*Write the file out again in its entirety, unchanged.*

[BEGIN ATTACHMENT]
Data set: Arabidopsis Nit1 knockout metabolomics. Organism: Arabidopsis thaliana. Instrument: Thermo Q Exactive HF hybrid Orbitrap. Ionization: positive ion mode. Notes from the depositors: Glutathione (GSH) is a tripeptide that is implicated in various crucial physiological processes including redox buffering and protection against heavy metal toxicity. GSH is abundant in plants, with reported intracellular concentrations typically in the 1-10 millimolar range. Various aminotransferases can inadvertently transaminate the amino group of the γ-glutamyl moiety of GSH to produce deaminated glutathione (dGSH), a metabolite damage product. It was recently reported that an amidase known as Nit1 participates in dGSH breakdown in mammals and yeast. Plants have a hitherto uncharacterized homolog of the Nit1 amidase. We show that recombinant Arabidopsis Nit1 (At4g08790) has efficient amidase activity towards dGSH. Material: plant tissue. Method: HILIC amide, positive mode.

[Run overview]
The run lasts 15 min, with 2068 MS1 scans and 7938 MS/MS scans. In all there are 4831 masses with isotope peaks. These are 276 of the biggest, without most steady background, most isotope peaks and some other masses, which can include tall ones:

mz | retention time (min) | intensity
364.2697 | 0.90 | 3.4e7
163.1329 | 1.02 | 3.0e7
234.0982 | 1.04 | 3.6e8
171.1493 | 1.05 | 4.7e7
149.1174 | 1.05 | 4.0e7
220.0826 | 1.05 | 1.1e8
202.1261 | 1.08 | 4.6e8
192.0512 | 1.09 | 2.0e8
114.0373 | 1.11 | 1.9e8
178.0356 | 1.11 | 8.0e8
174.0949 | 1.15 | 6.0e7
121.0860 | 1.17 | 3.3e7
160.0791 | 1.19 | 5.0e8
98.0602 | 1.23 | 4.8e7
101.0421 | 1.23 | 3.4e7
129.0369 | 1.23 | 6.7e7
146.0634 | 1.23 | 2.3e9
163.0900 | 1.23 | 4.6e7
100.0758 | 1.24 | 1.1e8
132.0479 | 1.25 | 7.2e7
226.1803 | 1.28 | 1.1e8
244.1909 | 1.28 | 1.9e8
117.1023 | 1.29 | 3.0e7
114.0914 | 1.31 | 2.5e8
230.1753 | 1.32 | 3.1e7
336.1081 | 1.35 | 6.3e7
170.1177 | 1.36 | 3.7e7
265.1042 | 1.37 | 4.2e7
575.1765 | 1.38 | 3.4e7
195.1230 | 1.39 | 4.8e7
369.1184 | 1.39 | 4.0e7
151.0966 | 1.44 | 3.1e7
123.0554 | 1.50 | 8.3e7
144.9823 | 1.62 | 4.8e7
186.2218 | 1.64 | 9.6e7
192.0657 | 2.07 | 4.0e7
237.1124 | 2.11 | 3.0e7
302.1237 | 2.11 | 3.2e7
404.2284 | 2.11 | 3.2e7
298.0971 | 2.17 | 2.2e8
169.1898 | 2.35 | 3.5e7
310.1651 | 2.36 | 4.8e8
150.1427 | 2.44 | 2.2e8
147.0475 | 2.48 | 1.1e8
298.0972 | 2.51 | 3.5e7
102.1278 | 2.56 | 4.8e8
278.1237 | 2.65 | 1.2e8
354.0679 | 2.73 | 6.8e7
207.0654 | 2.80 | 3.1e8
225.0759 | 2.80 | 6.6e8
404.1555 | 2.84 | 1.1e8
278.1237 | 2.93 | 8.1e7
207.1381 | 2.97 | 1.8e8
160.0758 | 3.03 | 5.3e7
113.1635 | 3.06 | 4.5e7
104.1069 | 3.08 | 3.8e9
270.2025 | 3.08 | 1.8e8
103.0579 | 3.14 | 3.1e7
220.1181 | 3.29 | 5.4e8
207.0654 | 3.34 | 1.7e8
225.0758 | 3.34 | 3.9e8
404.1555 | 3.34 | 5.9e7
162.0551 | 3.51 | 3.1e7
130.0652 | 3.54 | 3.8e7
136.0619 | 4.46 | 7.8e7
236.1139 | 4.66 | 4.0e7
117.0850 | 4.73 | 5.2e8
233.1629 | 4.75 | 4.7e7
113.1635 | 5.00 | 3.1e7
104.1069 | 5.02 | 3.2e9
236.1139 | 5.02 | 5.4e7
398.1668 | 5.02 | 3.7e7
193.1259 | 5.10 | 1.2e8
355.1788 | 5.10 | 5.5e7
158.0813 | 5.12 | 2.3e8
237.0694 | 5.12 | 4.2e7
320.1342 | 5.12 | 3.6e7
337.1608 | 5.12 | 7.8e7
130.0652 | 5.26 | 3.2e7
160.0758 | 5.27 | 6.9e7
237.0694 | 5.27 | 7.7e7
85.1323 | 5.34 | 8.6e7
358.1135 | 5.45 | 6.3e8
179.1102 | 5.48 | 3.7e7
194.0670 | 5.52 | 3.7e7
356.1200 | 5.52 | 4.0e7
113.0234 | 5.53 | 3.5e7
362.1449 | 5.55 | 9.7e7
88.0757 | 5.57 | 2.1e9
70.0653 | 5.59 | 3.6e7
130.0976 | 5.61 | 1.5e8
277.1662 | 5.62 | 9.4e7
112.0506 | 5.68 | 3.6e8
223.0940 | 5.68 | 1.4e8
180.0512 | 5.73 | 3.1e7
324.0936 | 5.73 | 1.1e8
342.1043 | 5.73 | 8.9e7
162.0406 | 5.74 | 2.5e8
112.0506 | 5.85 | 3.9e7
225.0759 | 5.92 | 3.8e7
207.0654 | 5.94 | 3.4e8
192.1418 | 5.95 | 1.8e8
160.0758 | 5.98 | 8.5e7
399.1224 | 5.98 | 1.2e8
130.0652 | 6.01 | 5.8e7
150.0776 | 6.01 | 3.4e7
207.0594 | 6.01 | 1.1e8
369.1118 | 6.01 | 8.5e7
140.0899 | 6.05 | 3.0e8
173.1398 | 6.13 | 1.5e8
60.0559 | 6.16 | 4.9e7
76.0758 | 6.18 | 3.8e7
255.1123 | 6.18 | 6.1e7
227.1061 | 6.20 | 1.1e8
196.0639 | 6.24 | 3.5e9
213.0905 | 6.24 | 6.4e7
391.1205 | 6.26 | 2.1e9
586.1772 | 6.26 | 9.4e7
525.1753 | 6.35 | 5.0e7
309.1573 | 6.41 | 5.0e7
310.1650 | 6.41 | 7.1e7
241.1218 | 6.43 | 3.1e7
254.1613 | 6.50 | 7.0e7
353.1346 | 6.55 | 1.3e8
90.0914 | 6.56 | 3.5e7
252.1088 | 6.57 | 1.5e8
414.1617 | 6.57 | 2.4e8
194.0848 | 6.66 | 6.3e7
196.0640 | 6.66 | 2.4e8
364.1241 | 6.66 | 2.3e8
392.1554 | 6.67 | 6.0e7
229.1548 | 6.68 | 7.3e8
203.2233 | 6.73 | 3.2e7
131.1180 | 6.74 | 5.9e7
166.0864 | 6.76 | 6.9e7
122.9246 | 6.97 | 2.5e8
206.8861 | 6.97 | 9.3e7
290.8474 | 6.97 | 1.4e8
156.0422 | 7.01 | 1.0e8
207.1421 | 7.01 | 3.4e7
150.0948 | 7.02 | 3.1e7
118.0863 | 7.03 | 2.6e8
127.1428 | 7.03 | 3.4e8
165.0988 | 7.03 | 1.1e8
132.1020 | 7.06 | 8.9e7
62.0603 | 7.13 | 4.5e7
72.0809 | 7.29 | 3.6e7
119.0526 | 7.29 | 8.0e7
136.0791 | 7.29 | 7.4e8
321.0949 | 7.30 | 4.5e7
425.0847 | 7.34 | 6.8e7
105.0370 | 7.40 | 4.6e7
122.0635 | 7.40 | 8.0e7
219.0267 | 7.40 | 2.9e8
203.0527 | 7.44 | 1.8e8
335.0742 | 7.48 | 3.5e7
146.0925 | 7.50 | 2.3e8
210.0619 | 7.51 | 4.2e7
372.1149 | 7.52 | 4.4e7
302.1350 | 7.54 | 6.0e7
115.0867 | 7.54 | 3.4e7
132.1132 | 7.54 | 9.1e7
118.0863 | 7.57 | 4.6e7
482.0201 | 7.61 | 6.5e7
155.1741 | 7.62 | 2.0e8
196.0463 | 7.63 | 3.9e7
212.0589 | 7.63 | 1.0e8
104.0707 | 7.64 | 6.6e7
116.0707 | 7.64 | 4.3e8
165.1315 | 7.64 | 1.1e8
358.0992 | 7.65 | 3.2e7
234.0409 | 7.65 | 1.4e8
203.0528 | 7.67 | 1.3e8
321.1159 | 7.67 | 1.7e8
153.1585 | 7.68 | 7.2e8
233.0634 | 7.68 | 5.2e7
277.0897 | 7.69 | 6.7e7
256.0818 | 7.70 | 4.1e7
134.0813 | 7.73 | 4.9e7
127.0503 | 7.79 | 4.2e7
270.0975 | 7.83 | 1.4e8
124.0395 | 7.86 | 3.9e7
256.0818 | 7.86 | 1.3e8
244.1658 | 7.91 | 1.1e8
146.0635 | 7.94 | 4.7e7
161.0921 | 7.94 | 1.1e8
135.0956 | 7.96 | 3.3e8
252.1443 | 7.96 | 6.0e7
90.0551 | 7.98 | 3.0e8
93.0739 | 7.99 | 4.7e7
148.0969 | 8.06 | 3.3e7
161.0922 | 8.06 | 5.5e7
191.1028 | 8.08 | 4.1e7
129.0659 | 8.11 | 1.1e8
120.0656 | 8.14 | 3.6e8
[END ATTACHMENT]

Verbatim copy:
Data set: Arabidopsis Nit1 knockout metabolomics. Organism: Arabidopsis thaliana. Instrument: Thermo Q Exactive HF hybrid Orbitrap. Ionization: positive ion mode. Notes from the depositors: Glutathione (GSH) is a tripeptide that is implicated in various crucial physiological processes including redox buffering and protection against heavy metal toxicity. GSH is abundant in plants, with reported intracellular concentrations typically in the 1-10 millimolar range. Various aminotransferases can inadvertently transaminate the amino group of the γ-glutamyl moiety of GSH to produce deaminated glutathione (dGSH), a metabolite damage product. It was recently reported that an amidase known as Nit1 participates in dGSH breakdown in mammals and yeast. Plants have a hitherto uncharacterized homolog of the Nit1 amidase. We show that recombinant Arabidopsis Nit1 (At4g08790) has efficient amidase activity towards dGSH. Material: plant tissue. Method: HILIC amide, positive mode.

[Run overview]
The run lasts 15 min, with 2068 MS1 scans and 7938 MS/MS scans. In all there are 4831 masses with isotope peaks. These are 276 of the biggest, without most steady background, most isotope peaks and some other masses, which can include tall ones:

mz | retention time (min) | intensity
364.2697 | 0.90 | 3.4e7
163.1329 | 1.02 | 3.0e7
234.0982 | 1.04 | 3.6e8
171.1493 | 1.05 | 4.7e7
149.1174 | 1.05 | 4.0e7
220.0826 | 1.05 | 1.1e8
202.1261 | 1.08 | 4.6e8
192.0512 | 1.09 | 2.0e8
114.0373 | 1.11 | 1.9e8
178.0356 | 1.11 | 8.0e8
174.0949 | 1.15 | 6.0e7
121.0860 | 1.17 | 3.3e7
160.0791 | 1.19 | 5.0e8
98.0602 | 1.23 | 4.8e7
101.0421 | 1.23 | 3.4e7
129.0369 | 1.23 | 6.7e7
146.0634 | 1.23 | 2.3e9
163.0900 | 1.23 | 4.6e7
100.0758 | 1.24 | 1.1e8
132.0479 | 1.25 | 7.2e7
226.1803 | 1.28 | 1.1e8
244.1909 | 1.28 | 1.9e8
117.1023 | 1.29 | 3.0e7
114.0914 | 1.31 | 2.5e8
230.1753 | 1.32 | 3.1e7
336.1081 | 1.35 | 6.3e7
170.1177 | 1.36 | 3.7e7
265.1042 | 1.37 | 4.2e7
575.1765 | 1.38 | 3.4e7
195.1230 | 1.39 | 4.8e7
369.1184 | 1.39 | 4.0e7
151.0966 | 1.44 | 3.1e7
123.0554 | 1.50 | 8.3e7
144.9823 | 1.62 | 4.8e7
186.2218 | 1.64 | 9.6e7
192.0657 | 2.07 | 4.0e7
237.1124 | 2.11 | 3.0e7
302.1237 | 2.11 | 3.2e7
404.2284 | 2.11 | 3.2e7
298.0971 | 2.17 | 2.2e8
169.1898 | 2.35 | 3.5e7
310.1651 | 2.36 | 4.8e8
150.1427 | 2.44 | 2.2e8
147.0475 | 2.48 | 1.1e8
298.0972 | 2.51 | 3.5e7
102.1278 | 2.56 | 4.8e8
278.1237 | 2.65 | 1.2e8
354.0679 | 2.73 | 6.8e7
207.0654 | 2.80 | 3.1e8
225.0759 | 2.80 | 6.6e8
404.1555 | 2.84 | 1.1e8
278.1237 | 2.93 | 8.1e7
207.1381 | 2.97 | 1.8e8
160.0758 | 3.03 | 5.3e7
113.1635 | 3.06 | 4.5e7
104.1069 | 3.08 | 3.8e9
270.2025 | 3.08 | 1.8e8
103.0579 | 3.14 | 3.1e7
220.1181 | 3.29 | 5.4e8
207.0654 | 3.34 | 1.7e8
225.0758 | 3.34 | 3.9e8
404.1555 | 3.34 | 5.9e7
162.0551 | 3.51 | 3.1e7
130.0652 | 3.54 | 3.8e7
136.0619 | 4.46 | 7.8e7
236.1139 | 4.66 | 4.0e7
117.0850 | 4.73 | 5.2e8
233.1629 | 4.75 | 4.7e7
113.1635 | 5.00 | 3.1e7
104.1069 | 5.02 | 3.2e9
236.1139 | 5.02 | 5.4e7
398.1668 | 5.02 | 3.7e7
193.1259 | 5.10 | 1.2e8
355.1788 | 5.10 | 5.5e7
158.0813 | 5.12 | 2.3e8
237.0694 | 5.12 | 4.2e7
320.1342 | 5.12 | 3.6e7
337.1608 | 5.12 | 7.8e7
130.0652 | 5.26 | 3.2e7
160.0758 | 5.27 | 6.9e7
237.0694 | 5.27 | 7.7e7
85.1323 | 5.34 | 8.6e7
358.1135 | 5.45 | 6.3e8
179.1102 | 5.48 | 3.7e7
194.0670 | 5.52 | 3.7e7
356.1200 | 5.52 | 4.0e7
113.0234 | 5.53 | 3.5e7
362.1449 | 5.55 | 9.7e7
88.0757 | 5.57 | 2.1e9
70.0653 | 5.59 | 3.6e7
130.0976 | 5.61 | 1.5e8
277.1662 | 5.62 | 9.4e7
112.0506 | 5.68 | 3.6e8
223.0940 | 5.68 | 1.4e8
180.0512 | 5.73 | 3.1e7
324.0936 | 5.73 | 1.1e8
342.1043 | 5.73 | 8.9e7
162.0406 | 5.74 | 2.5e8
112.0506 | 5.85 | 3.9e7
225.0759 | 5.92 | 3.8e7
207.0654 | 5.94 | 3.4e8
192.1418 | 5.95 | 1.8e8
160.0758 | 5.98 | 8.5e7
399.1224 | 5.98 | 1.2e8
130.0652 | 6.01 | 5.8e7
150.0776 | 6.01 | 3.4e7
207.0594 | 6.01 | 1.1e8
369.1118 | 6.01 | 8.5e7
140.0899 | 6.05 | 3.0e8
173.1398 | 6.13 | 1.5e8
60.0559 | 6.16 | 4.9e7
76.0758 | 6.18 | 3.8e7
255.1123 | 6.18 | 6.1e7
227.1061 | 6.20 | 1.1e8
196.0639 | 6.24 | 3.5e9
213.0905 | 6.24 | 6.4e7
391.1205 | 6.26 | 2.1e9
586.1772 | 6.26 | 9.4e7
525.1753 | 6.35 | 5.0e7
309.1573 | 6.41 | 5.0e7
310.1650 | 6.41 | 7.1e7
241.1218 | 6.43 | 3.1e7
254.1613 | 6.50 | 7.0e7
353.1346 | 6.55 | 1.3e8
90.0914 | 6.56 | 3.5e7
252.1088 | 6.57 | 1.5e8
414.1617 | 6.57 | 2.4e8
194.0848 | 6.66 | 6.3e7
196.0640 | 6.66 | 2.4e8
364.1241 | 6.66 | 2.3e8
392.1554 | 6.67 | 6.0e7
229.1548 | 6.68 | 7.3e8
203.2233 | 6.73 | 3.2e7
131.1180 | 6.74 | 5.9e7
166.0864 | 6.76 | 6.9e7
122.9246 | 6.97 | 2.5e8
206.8861 | 6.97 | 9.3e7
290.8474 | 6.97 | 1.4e8
156.0422 | 7.01 | 1.0e8
207.1421 | 7.01 | 3.4e7
150.0948 | 7.02 | 3.1e7
118.0863 | 7.03 | 2.6e8
127.1428 | 7.03 | 3.4e8
165.0988 | 7.03 | 1.1e8
132.1020 | 7.06 | 8.9e7
62.0603 | 7.13 | 4.5e7
72.0809 | 7.29 | 3.6e7
119.0526 | 7.29 | 8.0e7
136.0791 | 7.29 | 7.4e8
321.0949 | 7.30 | 4.5e7
425.0847 | 7.34 | 6.8e7
105.0370 | 7.40 | 4.6e7
122.0635 | 7.40 | 8.0e7
219.0267 | 7.40 | 2.9e8
203.0527 | 7.44 | 1.8e8
335.0742 | 7.48 | 3.5e7
146.0925 | 7.50 | 2.3e8
210.0619 | 7.51 | 4.2e7
372.1149 | 7.52 | 4.4e7
302.1350 | 7.54 | 6.0e7
115.0867 | 7.54 | 3.4e7
132.1132 | 7.54 | 9.1e7
118.0863 | 7.57 | 4.6e7
482.0201 | 7.61 | 6.5e7
155.1741 | 7.62 | 2.0e8
196.0463 | 7.63 | 3.9e7
212.0589 | 7.63 | 1.0e8
104.0707 | 7.64 | 6.6e7
116.0707 | 7.64 | 4.3e8
165.1315 | 7.64 | 1.1e8
358.0992 | 7.65 | 3.2e7
234.0409 | 7.65 | 1.4e8
203.0528 | 7.67 | 1.3e8
321.1159 | 7.67 | 1.7e8
153.1585 | 7.68 | 7.2e8
233.0634 | 7.68 | 5.2e7
277.0897 | 7.69 | 6.7e7
256.0818 | 7.70 | 4.1e7
134.0813 | 7.73 | 4.9e7
127.0503 | 7.79 | 4.2e7
270.0975 | 7.83 | 1.4e8
124.0395 | 7.86 | 3.9e7
256.0818 | 7.86 | 1.3e8
244.1658 | 7.91 | 1.1e8
146.0635 | 7.94 | 4.7e7
161.0921 | 7.94 | 1.1e8
135.0956 | 7.96 | 3.3e8
252.1443 | 7.96 | 6.0e7
90.0551 | 7.98 | 3.0e8
93.0739 | 7.99 | 4.7e7
148.0969 | 8.06 | 3.3e7
161.0922 | 8.06 | 5.5e7
191.1028 | 8.08 | 4.1e7
129.0659 | 8.11 | 1.1e8
120.0656 | 8.14 | 3.6e8